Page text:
Relationship between blood eosinophils and change in exacerbations

Pre-treatment eosinophil level had no relationship with change in number of exacerbations over the treatment period. The coefficient of determination showed no correlation between these two variables (R2=0.005, p>0.05, Figure 3B). 9 patients did not have eosinophil levels ordered, therefore n=23 for Figure 3B.


Discussion

The collection of patient data over four years enabled the analysis of outcomes in a Montreal patient cohort suffering from uncontrolled allergic asthma. We found that there was a significant reduction in exacerbations and prednisone use following omalizumab treatment for patients with severe refractory asthma. The reduction in inhaled corticosteroid use was not significant. The relative treatment benefit among smokers, non-smokers, and ex-smokers cannot be adequately assessed due to small sample sizes. Baseline levels of serum IgE and blood eosinophil level did not correlate with a change in number of exacerbations.

Since the introduction of omalizumab more than a decade ago there are many studies describing its efficacy in controlled settings. However, a recent review stressed the need for more studies on omalizumab's effect in the severe atopic asthma group[5]. A meta-analysis performed on three randomized, double-blind, placebo-controlled studies that enrolled 1412 patients with moderate or severe allergic asthma showed an average reduction in exacerbations of 35% in a treatment group compared to 18% in the placebo[6]. Omalizumab also reduces the need for concomitant asthma medication[12] and improves asthma related quality of life (AQoL)[9]. Corren et al found that omalizumab treatment markedly reduced hospitalizations for asthmatic patients[12]. In inner-city children with asthma, omalizumab decreased the number of days with asthma symptoms per 2-week interval by 24.5% and significantly reduced the proportion of participants who had one or more exacerbations from 48.8% to 30.3% [12]. Data from an observational study based on a registry of patients treated with omalizumab found that the proportion of patients with no clinically significant exacerbations in 1 year increased from 6.8% during the 12-month pre-treatment period to 54.1% and 67.3% at months 12 and 24, respectively and there was a marked reduction in prednisone use[10]. About two thirds of patients benefited from treatment.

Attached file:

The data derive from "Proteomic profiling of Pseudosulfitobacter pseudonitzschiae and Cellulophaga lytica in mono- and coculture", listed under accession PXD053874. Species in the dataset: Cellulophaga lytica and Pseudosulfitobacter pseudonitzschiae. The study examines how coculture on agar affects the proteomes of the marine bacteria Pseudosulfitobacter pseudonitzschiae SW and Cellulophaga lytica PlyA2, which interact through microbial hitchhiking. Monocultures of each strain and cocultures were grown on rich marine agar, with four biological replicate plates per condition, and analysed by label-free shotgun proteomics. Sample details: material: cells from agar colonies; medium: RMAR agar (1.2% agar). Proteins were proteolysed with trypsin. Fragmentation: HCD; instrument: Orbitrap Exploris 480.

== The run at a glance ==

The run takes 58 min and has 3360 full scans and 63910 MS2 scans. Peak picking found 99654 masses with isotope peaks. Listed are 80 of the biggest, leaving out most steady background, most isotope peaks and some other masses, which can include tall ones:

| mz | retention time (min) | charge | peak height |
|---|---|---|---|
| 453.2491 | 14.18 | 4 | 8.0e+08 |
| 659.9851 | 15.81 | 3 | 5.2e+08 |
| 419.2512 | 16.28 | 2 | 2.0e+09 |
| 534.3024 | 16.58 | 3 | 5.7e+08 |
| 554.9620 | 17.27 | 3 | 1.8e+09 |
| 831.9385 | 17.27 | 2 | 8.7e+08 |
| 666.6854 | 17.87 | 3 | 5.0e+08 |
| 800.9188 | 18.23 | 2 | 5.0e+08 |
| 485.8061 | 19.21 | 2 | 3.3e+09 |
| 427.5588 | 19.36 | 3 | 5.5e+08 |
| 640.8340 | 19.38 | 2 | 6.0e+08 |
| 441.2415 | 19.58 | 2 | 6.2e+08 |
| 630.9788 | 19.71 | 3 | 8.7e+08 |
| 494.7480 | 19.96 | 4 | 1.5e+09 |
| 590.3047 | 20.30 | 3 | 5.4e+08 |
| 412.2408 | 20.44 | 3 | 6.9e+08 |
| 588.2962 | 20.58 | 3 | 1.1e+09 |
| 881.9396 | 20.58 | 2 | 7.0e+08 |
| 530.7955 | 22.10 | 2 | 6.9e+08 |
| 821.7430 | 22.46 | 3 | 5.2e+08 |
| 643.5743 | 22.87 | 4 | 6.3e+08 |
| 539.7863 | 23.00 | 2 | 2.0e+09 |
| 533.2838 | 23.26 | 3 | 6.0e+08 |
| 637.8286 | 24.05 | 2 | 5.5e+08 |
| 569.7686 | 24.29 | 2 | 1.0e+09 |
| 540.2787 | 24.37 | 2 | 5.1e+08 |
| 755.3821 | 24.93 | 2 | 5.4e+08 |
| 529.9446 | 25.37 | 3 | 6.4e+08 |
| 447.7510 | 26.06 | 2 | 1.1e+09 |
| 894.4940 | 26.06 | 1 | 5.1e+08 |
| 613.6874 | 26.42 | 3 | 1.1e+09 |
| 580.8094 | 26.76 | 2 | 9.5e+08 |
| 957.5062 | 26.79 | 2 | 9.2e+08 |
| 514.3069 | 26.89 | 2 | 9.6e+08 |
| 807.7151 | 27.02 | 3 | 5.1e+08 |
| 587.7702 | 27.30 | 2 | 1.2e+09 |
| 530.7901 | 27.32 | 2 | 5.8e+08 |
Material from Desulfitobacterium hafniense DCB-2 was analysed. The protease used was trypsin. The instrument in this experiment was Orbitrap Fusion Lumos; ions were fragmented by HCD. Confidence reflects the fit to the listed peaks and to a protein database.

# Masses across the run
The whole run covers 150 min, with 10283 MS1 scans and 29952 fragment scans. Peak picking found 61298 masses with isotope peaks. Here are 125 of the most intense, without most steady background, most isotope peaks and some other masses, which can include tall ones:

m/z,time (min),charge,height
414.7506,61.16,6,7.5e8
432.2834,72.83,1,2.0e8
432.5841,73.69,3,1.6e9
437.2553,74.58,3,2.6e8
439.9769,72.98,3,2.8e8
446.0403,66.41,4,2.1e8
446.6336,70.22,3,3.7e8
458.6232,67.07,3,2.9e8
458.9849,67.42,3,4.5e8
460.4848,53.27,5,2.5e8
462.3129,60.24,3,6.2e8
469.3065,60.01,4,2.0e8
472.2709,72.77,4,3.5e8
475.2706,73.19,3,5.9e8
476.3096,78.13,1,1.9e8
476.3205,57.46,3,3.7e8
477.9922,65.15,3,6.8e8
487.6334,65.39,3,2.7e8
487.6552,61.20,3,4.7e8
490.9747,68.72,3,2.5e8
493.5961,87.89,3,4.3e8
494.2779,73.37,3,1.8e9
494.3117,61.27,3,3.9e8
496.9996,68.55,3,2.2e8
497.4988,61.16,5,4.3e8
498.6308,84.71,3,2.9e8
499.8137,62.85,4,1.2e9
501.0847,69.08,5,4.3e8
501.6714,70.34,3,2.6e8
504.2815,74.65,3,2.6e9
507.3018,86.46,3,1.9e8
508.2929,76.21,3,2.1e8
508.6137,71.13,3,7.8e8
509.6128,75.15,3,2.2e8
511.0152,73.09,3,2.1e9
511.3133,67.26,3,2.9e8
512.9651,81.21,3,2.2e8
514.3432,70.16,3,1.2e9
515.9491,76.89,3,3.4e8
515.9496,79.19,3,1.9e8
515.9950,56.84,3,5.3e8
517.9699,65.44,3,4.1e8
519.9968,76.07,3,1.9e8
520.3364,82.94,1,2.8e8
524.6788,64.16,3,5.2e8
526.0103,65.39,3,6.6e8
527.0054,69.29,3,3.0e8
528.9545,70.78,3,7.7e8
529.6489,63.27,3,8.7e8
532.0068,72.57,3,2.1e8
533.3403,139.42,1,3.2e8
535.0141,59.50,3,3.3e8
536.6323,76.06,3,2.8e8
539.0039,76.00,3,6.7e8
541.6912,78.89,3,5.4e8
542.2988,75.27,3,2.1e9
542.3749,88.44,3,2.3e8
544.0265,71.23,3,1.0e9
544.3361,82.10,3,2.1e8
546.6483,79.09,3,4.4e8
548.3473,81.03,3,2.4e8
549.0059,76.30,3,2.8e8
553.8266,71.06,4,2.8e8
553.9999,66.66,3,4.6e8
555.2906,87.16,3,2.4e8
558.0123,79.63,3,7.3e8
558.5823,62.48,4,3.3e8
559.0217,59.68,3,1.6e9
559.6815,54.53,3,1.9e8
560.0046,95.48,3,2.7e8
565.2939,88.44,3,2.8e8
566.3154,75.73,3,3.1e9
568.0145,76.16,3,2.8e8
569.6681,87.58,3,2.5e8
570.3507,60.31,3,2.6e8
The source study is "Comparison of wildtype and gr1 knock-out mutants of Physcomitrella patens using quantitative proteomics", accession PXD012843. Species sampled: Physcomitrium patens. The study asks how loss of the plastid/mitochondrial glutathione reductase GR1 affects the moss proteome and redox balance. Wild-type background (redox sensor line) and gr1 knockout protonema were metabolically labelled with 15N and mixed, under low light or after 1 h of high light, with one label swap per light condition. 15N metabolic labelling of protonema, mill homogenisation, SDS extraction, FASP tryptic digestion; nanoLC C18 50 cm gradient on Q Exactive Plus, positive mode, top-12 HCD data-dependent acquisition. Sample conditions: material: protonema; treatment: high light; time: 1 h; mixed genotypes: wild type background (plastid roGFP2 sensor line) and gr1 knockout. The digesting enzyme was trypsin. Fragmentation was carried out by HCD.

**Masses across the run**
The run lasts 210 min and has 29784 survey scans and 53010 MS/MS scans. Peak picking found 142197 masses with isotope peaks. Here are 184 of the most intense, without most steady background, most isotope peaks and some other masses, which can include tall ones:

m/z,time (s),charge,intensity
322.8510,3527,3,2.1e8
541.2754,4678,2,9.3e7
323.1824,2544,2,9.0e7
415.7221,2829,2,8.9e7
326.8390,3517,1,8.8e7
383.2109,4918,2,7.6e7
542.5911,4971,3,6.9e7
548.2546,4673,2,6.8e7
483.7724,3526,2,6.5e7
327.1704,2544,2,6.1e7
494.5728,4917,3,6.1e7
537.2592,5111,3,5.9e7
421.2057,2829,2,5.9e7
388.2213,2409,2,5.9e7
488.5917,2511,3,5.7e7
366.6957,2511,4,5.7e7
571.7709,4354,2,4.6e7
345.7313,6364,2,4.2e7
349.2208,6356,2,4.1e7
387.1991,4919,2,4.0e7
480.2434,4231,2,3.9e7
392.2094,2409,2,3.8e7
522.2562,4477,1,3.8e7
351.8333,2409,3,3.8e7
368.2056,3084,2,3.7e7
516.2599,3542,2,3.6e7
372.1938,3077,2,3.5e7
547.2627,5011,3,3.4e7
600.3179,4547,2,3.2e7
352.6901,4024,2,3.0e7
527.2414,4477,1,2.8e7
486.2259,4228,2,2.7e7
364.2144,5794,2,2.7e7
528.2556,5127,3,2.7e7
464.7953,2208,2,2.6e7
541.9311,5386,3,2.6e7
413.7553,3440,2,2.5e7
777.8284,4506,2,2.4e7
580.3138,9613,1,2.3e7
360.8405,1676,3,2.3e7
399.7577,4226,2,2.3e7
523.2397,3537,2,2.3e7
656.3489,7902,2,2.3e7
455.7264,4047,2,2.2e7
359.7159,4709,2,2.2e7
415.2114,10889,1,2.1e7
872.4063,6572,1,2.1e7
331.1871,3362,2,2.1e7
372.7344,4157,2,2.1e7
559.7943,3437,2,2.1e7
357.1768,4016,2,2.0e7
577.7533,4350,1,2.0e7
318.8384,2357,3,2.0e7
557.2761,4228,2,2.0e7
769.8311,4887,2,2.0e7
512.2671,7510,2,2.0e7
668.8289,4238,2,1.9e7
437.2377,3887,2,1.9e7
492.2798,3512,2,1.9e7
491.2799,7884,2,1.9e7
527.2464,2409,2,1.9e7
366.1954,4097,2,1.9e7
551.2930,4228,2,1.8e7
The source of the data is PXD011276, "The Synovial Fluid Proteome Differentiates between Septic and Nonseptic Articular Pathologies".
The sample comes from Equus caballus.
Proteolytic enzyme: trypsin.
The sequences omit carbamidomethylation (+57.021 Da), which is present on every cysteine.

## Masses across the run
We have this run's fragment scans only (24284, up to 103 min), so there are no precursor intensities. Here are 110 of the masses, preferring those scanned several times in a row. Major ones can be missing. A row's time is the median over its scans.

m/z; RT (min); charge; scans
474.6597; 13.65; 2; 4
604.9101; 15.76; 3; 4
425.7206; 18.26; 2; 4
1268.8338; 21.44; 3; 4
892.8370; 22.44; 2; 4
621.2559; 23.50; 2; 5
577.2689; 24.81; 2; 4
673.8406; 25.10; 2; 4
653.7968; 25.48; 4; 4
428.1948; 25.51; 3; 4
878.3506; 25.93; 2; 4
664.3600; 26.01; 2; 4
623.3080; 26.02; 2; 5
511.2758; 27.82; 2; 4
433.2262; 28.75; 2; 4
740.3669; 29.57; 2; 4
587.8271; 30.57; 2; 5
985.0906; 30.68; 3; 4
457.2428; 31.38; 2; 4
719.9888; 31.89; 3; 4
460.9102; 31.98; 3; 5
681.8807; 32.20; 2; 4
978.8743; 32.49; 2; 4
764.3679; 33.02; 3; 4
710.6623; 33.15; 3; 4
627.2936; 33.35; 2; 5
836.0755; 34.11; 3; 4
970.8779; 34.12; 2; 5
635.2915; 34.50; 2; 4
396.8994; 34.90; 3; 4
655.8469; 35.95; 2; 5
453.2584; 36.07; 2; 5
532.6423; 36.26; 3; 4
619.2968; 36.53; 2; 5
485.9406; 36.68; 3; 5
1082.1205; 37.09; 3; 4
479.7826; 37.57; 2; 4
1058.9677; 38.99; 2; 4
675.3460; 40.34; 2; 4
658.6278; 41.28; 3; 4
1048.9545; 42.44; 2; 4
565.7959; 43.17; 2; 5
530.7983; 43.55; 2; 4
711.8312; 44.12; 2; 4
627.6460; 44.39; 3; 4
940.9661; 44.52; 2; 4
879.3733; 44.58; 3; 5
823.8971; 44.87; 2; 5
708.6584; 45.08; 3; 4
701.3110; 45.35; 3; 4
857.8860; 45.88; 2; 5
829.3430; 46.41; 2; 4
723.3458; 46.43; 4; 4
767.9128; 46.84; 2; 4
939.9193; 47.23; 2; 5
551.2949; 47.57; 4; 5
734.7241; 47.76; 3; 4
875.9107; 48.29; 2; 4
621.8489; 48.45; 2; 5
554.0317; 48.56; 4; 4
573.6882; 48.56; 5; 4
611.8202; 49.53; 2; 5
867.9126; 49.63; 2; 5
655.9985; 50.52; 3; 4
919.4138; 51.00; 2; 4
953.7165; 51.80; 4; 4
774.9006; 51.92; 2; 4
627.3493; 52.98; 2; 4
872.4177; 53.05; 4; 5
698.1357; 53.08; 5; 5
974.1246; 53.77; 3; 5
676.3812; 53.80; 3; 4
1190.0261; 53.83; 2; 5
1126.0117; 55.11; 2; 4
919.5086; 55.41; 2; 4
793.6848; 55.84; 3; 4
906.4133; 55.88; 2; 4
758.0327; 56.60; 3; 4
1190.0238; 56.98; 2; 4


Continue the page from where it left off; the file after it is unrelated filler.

In the present study, 2 years of omalizumab treatment resulted in a reduction in the following parameters: average number of exacerbations per patient and average prednisone use per patient. Direct comparisons between these results and those of larger clinical trials should be made with some caution due to small sample sizes. However, previous studies demonstrate similar results, therefore if the sample size were enlarged it appears the data would correlate well with Corren et al's results.